Key words: Cenchrus ciliaris, Enteropogon macrostachyus, Eragrostis superba, rangeland.

Mganga KZ, Musimba NKR, Nyariki DM, Nyangito MM, Mwang’ombe AW, Ekaya WN, Clavel D, Francis J, von Kaufmann R, Verhagen J, Muiru WM. "Dry matter yields and hydrological properties of three perennial grasses of a semi-arid environment in East Africa.". 2010. Abstract

Enteropogon macrostachyus (Bush rye), Cenchrus ciliaris L. (African foxtail grass) and Eragrostis superba Peyr (Maasai love grass) are important perennial rangeland grasses in Kenya. They provide an important source of forage for domestic livestock and wild ungulates. These grasses have been used extensively to rehabilitate denuded patches in semi-arid environment of Kenya. This study investigated the dry matter yields and hydrological properties of the three grasses under simulated rainfall at three phenological stages; early growth, elongation and reproduction. Laboratory seed viability tests were also done. Hydrological properties of the three grasses were estimated using a Kamphorst rainfall simulator. Results showed that there was a significant difference (p > 0.05) in dry matter yields and soil hydrological properties at the different grass phenological stages. Generally, all the three grasses improved the soil hydrological properties with an increase in grass stubble height. C. ciliaris gave the best soil hydrological properties followed by E. macrostachyus and E. superba, respectively. E. macrostachyus recorded the highest seed viability percentage. C. ciliaris and E. superba were ranked second and third, respectively. C. ciliaris yielded the highest biomass production at the reproductive stage followed by E. superba and E. macrostachyus, respectively.

Key words: Cenchrus ciliaris, Enteropogon macrostachyus, Eragrostis superba, rangeland

Wanjala C. Drums of Death. Nairobi: Africawide Network; 2005.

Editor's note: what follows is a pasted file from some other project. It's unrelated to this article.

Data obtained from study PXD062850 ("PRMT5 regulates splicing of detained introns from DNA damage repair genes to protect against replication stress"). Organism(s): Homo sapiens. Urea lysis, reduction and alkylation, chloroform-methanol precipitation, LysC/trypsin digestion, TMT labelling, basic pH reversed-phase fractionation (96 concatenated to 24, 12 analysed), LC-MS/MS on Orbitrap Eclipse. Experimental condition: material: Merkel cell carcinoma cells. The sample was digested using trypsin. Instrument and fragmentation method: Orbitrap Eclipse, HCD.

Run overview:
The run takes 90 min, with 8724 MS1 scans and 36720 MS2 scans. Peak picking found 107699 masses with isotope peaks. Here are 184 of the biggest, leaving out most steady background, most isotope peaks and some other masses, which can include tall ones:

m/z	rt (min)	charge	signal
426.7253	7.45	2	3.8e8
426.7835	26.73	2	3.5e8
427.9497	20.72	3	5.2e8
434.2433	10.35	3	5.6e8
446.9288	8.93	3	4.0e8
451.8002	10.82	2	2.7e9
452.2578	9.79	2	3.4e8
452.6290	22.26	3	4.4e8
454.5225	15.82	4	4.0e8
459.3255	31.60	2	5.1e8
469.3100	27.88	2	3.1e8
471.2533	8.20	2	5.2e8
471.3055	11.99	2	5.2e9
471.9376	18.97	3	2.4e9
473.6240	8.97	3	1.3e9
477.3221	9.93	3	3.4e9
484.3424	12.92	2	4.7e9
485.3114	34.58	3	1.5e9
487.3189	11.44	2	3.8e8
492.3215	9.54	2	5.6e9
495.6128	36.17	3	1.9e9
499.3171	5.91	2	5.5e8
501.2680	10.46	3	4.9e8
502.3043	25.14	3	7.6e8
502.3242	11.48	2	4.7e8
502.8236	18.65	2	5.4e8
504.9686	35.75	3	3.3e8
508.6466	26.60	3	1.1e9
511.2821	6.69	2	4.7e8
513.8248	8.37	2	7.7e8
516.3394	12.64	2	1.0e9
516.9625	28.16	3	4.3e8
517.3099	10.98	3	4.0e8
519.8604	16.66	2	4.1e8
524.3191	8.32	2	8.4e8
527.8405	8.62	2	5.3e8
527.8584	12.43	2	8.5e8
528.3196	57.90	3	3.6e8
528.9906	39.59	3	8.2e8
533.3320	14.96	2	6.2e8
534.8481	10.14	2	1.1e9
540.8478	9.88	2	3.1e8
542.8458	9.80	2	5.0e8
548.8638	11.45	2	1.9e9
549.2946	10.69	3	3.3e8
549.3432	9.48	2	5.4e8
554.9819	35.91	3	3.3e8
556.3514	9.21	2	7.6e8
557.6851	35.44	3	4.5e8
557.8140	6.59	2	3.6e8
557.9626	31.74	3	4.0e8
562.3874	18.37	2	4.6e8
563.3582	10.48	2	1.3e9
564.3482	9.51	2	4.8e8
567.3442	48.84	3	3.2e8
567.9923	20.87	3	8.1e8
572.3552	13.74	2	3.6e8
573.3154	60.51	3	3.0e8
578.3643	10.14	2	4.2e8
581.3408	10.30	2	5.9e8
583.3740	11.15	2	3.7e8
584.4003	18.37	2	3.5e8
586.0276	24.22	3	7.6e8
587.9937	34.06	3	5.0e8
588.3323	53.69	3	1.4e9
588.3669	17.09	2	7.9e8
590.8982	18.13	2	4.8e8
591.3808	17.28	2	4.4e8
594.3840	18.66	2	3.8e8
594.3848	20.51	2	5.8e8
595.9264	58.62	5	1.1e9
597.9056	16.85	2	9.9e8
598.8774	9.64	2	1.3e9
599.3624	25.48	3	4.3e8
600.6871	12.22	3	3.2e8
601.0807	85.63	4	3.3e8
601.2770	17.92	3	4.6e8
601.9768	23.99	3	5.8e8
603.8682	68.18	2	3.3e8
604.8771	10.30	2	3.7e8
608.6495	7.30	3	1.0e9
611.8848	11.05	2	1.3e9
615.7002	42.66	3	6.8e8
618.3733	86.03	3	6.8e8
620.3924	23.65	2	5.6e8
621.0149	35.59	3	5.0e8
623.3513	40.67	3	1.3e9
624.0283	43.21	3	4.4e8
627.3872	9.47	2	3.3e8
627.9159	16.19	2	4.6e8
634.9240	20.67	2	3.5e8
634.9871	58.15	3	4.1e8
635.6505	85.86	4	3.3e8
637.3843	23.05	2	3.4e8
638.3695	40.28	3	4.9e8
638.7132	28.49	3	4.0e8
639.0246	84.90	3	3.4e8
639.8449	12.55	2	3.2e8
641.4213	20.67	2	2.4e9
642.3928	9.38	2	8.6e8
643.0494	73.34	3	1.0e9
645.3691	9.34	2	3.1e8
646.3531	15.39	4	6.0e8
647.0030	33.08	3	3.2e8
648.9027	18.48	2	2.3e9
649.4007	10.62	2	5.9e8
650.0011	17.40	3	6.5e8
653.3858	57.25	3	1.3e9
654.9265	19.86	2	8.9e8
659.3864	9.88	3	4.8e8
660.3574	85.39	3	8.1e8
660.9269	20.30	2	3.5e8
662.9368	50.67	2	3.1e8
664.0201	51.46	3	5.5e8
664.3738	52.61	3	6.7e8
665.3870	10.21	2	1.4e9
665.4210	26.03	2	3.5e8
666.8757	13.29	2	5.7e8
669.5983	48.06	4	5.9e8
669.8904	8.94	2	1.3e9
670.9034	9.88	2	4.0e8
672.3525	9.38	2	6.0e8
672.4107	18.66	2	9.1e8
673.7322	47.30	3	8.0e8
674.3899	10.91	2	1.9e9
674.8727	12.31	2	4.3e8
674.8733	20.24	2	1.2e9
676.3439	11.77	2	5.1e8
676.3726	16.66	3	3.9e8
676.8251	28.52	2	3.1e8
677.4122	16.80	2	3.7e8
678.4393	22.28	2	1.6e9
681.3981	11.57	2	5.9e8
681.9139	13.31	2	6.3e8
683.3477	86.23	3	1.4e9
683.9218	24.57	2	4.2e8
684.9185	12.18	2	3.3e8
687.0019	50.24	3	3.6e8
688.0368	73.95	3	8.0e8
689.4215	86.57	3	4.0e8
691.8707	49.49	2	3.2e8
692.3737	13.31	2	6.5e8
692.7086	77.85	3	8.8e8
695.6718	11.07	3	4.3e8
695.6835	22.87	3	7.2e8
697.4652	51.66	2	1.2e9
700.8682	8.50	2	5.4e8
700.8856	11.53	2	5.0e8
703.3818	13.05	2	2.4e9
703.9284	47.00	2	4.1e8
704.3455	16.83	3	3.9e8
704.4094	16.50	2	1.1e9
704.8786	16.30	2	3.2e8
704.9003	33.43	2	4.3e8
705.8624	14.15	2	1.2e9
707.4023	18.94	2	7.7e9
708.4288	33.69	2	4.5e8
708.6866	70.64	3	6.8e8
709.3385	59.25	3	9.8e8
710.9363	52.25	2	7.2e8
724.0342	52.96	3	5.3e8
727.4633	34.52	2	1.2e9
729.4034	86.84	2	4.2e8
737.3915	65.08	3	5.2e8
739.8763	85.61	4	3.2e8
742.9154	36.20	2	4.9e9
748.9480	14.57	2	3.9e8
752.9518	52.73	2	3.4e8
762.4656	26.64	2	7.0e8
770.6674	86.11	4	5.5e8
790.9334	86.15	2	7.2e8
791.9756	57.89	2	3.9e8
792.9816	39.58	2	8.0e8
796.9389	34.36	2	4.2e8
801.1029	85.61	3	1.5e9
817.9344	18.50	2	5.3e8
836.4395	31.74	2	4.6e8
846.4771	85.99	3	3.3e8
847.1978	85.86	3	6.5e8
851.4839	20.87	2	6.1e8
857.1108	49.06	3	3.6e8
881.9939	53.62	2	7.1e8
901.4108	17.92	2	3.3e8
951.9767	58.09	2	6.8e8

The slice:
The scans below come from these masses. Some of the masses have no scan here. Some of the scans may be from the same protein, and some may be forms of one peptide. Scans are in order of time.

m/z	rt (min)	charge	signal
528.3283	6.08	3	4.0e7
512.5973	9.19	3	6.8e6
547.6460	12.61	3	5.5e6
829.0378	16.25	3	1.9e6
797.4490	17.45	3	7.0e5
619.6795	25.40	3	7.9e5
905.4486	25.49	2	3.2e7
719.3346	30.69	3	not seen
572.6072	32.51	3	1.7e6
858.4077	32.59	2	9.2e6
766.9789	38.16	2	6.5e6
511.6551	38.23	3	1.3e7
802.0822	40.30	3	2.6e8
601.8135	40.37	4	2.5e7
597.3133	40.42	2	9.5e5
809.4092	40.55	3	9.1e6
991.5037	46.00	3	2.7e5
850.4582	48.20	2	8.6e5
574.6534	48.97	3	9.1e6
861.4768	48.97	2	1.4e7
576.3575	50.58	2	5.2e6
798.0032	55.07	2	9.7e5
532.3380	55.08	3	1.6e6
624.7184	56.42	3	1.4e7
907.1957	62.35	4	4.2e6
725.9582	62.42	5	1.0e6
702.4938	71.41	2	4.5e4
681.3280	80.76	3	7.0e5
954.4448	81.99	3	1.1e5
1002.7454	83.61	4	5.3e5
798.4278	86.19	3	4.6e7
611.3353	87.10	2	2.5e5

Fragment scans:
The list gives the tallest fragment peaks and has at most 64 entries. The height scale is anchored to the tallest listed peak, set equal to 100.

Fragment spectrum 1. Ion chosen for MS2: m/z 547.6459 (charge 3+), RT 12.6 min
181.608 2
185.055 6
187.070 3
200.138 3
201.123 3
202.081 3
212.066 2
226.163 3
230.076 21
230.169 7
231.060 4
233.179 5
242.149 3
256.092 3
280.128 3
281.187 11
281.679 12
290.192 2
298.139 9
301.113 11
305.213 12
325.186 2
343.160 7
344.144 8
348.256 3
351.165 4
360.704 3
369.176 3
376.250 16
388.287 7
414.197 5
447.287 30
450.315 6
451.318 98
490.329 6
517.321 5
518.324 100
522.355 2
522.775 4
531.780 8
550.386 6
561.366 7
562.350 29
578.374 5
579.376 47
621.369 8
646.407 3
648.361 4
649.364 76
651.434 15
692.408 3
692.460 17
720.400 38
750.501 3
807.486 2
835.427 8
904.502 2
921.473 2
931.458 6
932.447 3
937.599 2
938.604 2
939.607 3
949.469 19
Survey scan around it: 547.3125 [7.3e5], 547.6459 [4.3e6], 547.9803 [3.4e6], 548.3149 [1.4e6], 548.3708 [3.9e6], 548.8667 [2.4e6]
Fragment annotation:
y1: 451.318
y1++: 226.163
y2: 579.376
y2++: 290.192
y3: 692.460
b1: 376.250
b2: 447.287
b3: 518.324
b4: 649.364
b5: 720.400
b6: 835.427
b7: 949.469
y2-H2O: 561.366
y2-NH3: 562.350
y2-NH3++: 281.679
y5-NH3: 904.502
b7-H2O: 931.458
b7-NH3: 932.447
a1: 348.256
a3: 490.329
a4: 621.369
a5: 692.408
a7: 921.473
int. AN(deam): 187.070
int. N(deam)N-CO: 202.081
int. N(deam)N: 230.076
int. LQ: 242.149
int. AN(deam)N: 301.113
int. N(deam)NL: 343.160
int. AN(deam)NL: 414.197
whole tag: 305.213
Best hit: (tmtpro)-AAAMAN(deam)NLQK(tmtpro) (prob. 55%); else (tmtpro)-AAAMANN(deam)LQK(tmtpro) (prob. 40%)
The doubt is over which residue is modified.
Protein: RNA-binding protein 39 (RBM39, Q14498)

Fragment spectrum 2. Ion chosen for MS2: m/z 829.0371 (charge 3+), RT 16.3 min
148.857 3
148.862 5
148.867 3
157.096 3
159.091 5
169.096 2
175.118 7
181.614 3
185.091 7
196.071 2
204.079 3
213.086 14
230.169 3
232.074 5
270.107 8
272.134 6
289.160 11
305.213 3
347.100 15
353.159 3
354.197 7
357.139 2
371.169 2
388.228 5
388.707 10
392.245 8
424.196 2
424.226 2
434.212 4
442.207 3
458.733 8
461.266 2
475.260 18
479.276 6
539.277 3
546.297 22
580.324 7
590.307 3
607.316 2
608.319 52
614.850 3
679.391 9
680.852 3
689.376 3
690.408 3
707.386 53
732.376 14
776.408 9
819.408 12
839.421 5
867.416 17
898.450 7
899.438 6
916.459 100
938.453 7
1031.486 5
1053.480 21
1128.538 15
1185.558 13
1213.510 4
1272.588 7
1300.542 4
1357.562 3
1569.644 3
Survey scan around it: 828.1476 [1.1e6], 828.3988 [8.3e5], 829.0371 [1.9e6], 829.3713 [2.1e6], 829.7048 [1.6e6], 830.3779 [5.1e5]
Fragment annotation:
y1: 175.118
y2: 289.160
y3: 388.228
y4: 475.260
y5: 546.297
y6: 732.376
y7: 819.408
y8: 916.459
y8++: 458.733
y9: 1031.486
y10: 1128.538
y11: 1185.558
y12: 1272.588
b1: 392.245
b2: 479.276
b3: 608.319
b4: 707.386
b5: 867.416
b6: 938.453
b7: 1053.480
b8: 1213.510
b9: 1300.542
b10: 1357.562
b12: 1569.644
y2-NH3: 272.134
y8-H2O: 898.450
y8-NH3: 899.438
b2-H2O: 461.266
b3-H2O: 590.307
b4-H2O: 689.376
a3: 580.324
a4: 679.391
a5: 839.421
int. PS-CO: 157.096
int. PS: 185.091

Kaluku LNEN&. "Drugs and substance abuse in Kenyan secondary schools. Is it a reality?" IJRDO-Journal of Educational Research. 2017;2(3):182-190.
Ndetei DM, Khasakhala LI, Mutiso V, Ongecha-Owuor FA, Kokonya D. "Drug Use in a Rural Secondary School in Kenya.". 2010.
Lwai-Lume L, Ogutu EO, Amayo EO, Kariuki S. "Drug susceptibility pattern of Helicobacter pylori in patients with dyspepsia at the Kenyatta National Hospital, Nairobi." African Wildlife Foundation. Nairobi; 2005. Abstract

OBJECTIVE: To determine drug susceptibility pattern of Helicobacter pylori to metronidazole, clarithromycin, amoxicillin and tetracycline in patients presenting with dyspepsia at the Kenyatta National Hospital. DESIGN: Cross-sectional descriptive study. SETTING: Kenyatta National Hospital, Nairobi. SUBJECTS: Two hundred and sixty-seven patients aged 15 to 85 years, presenting with dyspepsia and referred for upper gastro-intestinal endoscopy were recruited into the study. RESULTS: Between October 2003 and April 2004, 138 male and 129 female patients aged 15-85 years, with a mean age of 45.4 years were studied. Gastritis was the most common endoscopic finding, occurring in 55%, followed by normal-looking mucosa in 27% and peptic ulcer disease in 16% of the patients. The rapid urease test was positive in 184 patients (69%). The culture yield was 62% of these CLO (Campylobacter like organisms) positive biopsies. The MIC90 (minimum inhibitory concentration) was 256 mg/l for metronidazole, 1.5 mg/l for clarithromycin, 1.5 mg/l for tetracycline and 0.75 mg/l for amoxicillin. The MIC values for amoxicillin were significantly higher in the female patients (p = 0.02) but showed no significant variation for age. The MIC values for metronidazole, tetracycline and clarithromycin showed no significant difference for age or gender. MIC values for tetracycline were significantly higher for patients with duodenitis and duodenal ulcer p = 0.009 and 0.02, respectively. CONCLUSION: All isolated H. pylori organisms were resistant to metronidazole. The susceptibility of the H. pylori isolates was 93.6% for clarithromycin, 95.4% for amoxicillin and 98.1% for tetracycline. The MIC90 for amoxicillin and clarithromycin were found to be close to the upper limit of the susceptibility range. There was a rising MIC90 for tetracycline and metronidazole compared to that found in a previous study in 1991.